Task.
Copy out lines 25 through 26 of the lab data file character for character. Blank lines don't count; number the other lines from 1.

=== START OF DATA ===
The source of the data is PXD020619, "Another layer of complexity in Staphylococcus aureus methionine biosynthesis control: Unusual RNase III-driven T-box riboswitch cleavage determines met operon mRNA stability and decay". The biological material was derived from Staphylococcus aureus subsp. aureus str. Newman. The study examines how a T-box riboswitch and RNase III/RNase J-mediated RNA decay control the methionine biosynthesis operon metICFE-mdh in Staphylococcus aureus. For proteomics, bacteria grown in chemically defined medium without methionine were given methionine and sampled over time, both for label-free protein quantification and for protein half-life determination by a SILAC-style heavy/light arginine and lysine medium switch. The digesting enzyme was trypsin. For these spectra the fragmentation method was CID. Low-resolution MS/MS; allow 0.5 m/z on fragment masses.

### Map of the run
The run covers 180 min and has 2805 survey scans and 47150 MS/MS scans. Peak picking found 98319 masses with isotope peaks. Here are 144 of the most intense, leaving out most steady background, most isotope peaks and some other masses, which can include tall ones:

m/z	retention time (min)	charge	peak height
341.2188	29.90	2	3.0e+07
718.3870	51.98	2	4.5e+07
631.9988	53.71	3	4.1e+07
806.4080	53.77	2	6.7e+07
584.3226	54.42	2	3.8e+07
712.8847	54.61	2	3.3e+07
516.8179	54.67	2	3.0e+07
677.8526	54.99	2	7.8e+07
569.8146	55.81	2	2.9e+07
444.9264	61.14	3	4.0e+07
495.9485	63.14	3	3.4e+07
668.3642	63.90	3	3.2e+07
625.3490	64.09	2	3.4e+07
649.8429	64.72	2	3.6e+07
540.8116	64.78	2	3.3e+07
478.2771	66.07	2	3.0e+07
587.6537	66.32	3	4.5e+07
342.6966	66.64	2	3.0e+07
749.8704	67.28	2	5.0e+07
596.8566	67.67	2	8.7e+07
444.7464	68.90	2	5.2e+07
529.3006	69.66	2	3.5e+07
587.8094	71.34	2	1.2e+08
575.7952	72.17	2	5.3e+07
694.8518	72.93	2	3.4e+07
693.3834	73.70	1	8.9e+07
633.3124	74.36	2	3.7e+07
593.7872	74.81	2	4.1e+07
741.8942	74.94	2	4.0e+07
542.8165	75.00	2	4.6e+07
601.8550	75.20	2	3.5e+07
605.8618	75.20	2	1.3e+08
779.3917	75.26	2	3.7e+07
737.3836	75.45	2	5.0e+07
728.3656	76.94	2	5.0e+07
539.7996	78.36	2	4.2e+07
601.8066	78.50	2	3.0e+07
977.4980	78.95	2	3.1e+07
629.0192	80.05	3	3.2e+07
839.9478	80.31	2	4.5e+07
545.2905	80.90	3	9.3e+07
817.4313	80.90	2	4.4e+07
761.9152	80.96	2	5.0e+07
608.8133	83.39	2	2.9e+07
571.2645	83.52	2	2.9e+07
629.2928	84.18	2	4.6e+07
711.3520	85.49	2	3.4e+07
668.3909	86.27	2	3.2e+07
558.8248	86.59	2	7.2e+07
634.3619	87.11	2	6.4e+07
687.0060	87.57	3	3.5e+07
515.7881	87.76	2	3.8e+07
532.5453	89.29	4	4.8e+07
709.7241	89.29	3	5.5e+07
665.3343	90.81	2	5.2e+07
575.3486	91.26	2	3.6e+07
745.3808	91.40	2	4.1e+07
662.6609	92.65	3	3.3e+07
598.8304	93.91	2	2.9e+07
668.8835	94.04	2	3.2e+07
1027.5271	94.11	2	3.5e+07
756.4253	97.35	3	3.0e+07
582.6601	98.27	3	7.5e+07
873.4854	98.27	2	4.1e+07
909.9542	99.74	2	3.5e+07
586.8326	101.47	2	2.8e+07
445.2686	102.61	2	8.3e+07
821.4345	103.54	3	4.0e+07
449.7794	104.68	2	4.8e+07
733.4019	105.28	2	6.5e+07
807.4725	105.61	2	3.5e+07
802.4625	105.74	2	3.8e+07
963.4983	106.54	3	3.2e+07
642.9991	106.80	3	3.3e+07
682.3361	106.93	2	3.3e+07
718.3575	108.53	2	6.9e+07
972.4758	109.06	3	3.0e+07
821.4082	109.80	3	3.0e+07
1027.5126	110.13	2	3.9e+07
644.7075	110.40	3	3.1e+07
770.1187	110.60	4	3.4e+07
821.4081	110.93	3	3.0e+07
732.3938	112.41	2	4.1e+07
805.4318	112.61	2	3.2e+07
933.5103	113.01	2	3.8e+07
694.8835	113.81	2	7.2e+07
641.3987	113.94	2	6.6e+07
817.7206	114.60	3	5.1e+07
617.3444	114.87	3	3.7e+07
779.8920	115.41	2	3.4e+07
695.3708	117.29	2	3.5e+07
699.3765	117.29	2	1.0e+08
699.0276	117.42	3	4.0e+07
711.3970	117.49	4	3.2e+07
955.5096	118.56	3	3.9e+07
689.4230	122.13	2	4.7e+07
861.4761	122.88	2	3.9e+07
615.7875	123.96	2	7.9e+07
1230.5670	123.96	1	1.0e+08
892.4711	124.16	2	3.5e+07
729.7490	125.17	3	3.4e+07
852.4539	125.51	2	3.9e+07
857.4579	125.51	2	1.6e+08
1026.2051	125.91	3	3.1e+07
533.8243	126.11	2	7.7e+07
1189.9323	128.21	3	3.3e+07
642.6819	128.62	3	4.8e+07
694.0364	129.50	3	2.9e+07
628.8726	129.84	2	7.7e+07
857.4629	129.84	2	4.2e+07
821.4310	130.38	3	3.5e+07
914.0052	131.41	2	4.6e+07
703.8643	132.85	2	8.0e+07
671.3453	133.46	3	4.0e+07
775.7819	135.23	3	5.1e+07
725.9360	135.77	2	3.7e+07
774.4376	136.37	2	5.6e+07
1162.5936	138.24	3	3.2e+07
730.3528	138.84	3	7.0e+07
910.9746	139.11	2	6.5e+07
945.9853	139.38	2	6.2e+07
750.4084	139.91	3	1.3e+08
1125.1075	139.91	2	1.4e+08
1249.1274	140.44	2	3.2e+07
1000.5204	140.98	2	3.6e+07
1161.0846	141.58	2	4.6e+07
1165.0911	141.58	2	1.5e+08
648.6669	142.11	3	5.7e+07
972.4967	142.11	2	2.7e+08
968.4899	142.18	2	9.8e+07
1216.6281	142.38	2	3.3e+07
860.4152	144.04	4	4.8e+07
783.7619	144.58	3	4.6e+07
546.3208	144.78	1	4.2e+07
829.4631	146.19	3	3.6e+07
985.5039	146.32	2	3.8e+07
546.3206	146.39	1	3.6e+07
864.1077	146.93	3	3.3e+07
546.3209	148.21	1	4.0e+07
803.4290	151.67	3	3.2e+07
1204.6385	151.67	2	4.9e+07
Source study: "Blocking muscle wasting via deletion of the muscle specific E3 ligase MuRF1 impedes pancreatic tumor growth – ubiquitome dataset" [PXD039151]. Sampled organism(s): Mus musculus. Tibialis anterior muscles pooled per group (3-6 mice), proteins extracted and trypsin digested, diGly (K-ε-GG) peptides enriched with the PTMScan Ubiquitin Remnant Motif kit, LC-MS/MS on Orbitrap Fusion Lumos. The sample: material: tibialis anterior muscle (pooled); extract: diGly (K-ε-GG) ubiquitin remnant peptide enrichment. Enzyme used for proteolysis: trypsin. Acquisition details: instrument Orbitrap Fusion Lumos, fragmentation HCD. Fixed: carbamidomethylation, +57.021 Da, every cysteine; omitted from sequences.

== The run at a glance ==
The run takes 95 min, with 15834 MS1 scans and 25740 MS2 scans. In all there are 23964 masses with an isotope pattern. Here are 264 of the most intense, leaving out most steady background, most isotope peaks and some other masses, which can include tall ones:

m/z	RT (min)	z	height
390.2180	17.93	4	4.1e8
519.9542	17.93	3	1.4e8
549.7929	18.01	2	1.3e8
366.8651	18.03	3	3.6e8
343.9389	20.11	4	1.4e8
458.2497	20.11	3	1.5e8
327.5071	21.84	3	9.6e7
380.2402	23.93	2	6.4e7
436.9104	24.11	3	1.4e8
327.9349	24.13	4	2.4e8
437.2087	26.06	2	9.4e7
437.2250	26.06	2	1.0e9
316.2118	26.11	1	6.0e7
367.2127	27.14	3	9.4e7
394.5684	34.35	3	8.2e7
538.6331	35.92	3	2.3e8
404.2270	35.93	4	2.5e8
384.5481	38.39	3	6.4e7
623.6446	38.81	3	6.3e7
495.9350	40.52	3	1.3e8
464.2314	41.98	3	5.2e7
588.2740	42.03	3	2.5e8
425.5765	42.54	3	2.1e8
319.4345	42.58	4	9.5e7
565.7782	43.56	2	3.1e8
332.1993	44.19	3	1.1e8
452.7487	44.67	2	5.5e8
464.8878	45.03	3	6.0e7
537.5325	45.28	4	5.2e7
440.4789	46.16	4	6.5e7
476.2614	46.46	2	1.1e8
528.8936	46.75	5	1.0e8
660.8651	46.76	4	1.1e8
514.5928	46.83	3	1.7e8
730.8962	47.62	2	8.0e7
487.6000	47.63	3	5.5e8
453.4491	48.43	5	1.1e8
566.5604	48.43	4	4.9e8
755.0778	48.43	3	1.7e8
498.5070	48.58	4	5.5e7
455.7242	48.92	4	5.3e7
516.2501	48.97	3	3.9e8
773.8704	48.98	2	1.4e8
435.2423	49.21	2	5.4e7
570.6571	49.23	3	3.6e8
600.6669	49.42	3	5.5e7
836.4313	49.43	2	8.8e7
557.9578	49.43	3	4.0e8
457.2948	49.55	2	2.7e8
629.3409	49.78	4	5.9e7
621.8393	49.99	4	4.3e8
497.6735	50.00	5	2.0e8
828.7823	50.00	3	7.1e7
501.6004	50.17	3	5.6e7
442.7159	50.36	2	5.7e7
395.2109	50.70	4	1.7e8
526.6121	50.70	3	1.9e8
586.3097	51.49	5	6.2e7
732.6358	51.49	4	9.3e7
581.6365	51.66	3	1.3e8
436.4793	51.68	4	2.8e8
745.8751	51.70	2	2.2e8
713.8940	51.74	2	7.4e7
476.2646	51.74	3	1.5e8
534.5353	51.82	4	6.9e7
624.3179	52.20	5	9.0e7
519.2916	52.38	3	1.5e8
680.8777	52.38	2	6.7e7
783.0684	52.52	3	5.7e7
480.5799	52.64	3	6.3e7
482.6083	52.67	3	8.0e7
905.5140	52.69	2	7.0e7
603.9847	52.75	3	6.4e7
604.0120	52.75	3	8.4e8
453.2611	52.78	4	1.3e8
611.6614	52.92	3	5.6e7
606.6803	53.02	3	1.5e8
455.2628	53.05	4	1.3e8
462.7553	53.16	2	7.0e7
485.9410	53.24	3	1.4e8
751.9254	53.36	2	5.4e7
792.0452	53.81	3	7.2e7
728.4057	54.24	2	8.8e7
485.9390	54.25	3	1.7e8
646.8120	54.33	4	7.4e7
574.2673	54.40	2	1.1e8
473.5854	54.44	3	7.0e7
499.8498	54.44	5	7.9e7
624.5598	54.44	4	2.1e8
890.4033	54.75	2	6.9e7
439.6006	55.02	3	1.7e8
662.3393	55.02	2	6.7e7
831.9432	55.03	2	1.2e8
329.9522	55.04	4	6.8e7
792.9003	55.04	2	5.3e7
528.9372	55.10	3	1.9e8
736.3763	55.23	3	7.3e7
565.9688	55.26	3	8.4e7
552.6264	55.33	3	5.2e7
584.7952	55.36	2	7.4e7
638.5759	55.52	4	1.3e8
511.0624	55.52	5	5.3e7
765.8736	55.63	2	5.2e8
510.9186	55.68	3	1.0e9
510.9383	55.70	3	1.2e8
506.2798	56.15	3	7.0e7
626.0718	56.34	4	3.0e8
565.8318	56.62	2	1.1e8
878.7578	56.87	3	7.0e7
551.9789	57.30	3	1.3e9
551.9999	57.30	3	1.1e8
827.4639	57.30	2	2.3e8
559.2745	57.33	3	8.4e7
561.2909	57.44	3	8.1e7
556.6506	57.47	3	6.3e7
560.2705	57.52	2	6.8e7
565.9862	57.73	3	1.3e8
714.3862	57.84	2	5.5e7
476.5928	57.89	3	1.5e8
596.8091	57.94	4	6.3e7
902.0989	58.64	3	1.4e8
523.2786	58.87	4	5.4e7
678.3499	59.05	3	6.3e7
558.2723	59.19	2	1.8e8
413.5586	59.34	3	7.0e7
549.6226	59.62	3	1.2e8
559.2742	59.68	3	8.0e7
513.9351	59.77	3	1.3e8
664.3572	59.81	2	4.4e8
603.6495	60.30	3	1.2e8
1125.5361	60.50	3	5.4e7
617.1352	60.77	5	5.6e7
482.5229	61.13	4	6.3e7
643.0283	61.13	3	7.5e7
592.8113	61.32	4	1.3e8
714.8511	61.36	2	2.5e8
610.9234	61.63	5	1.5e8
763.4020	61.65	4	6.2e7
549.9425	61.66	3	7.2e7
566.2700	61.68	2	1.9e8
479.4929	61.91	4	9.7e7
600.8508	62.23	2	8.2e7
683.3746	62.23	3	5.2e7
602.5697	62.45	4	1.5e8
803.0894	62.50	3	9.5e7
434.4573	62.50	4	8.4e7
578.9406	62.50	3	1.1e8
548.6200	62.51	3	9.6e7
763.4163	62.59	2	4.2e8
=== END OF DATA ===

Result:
444.7464	68.90	2	5.2e+07
529.3006	69.66	2	3.5e+07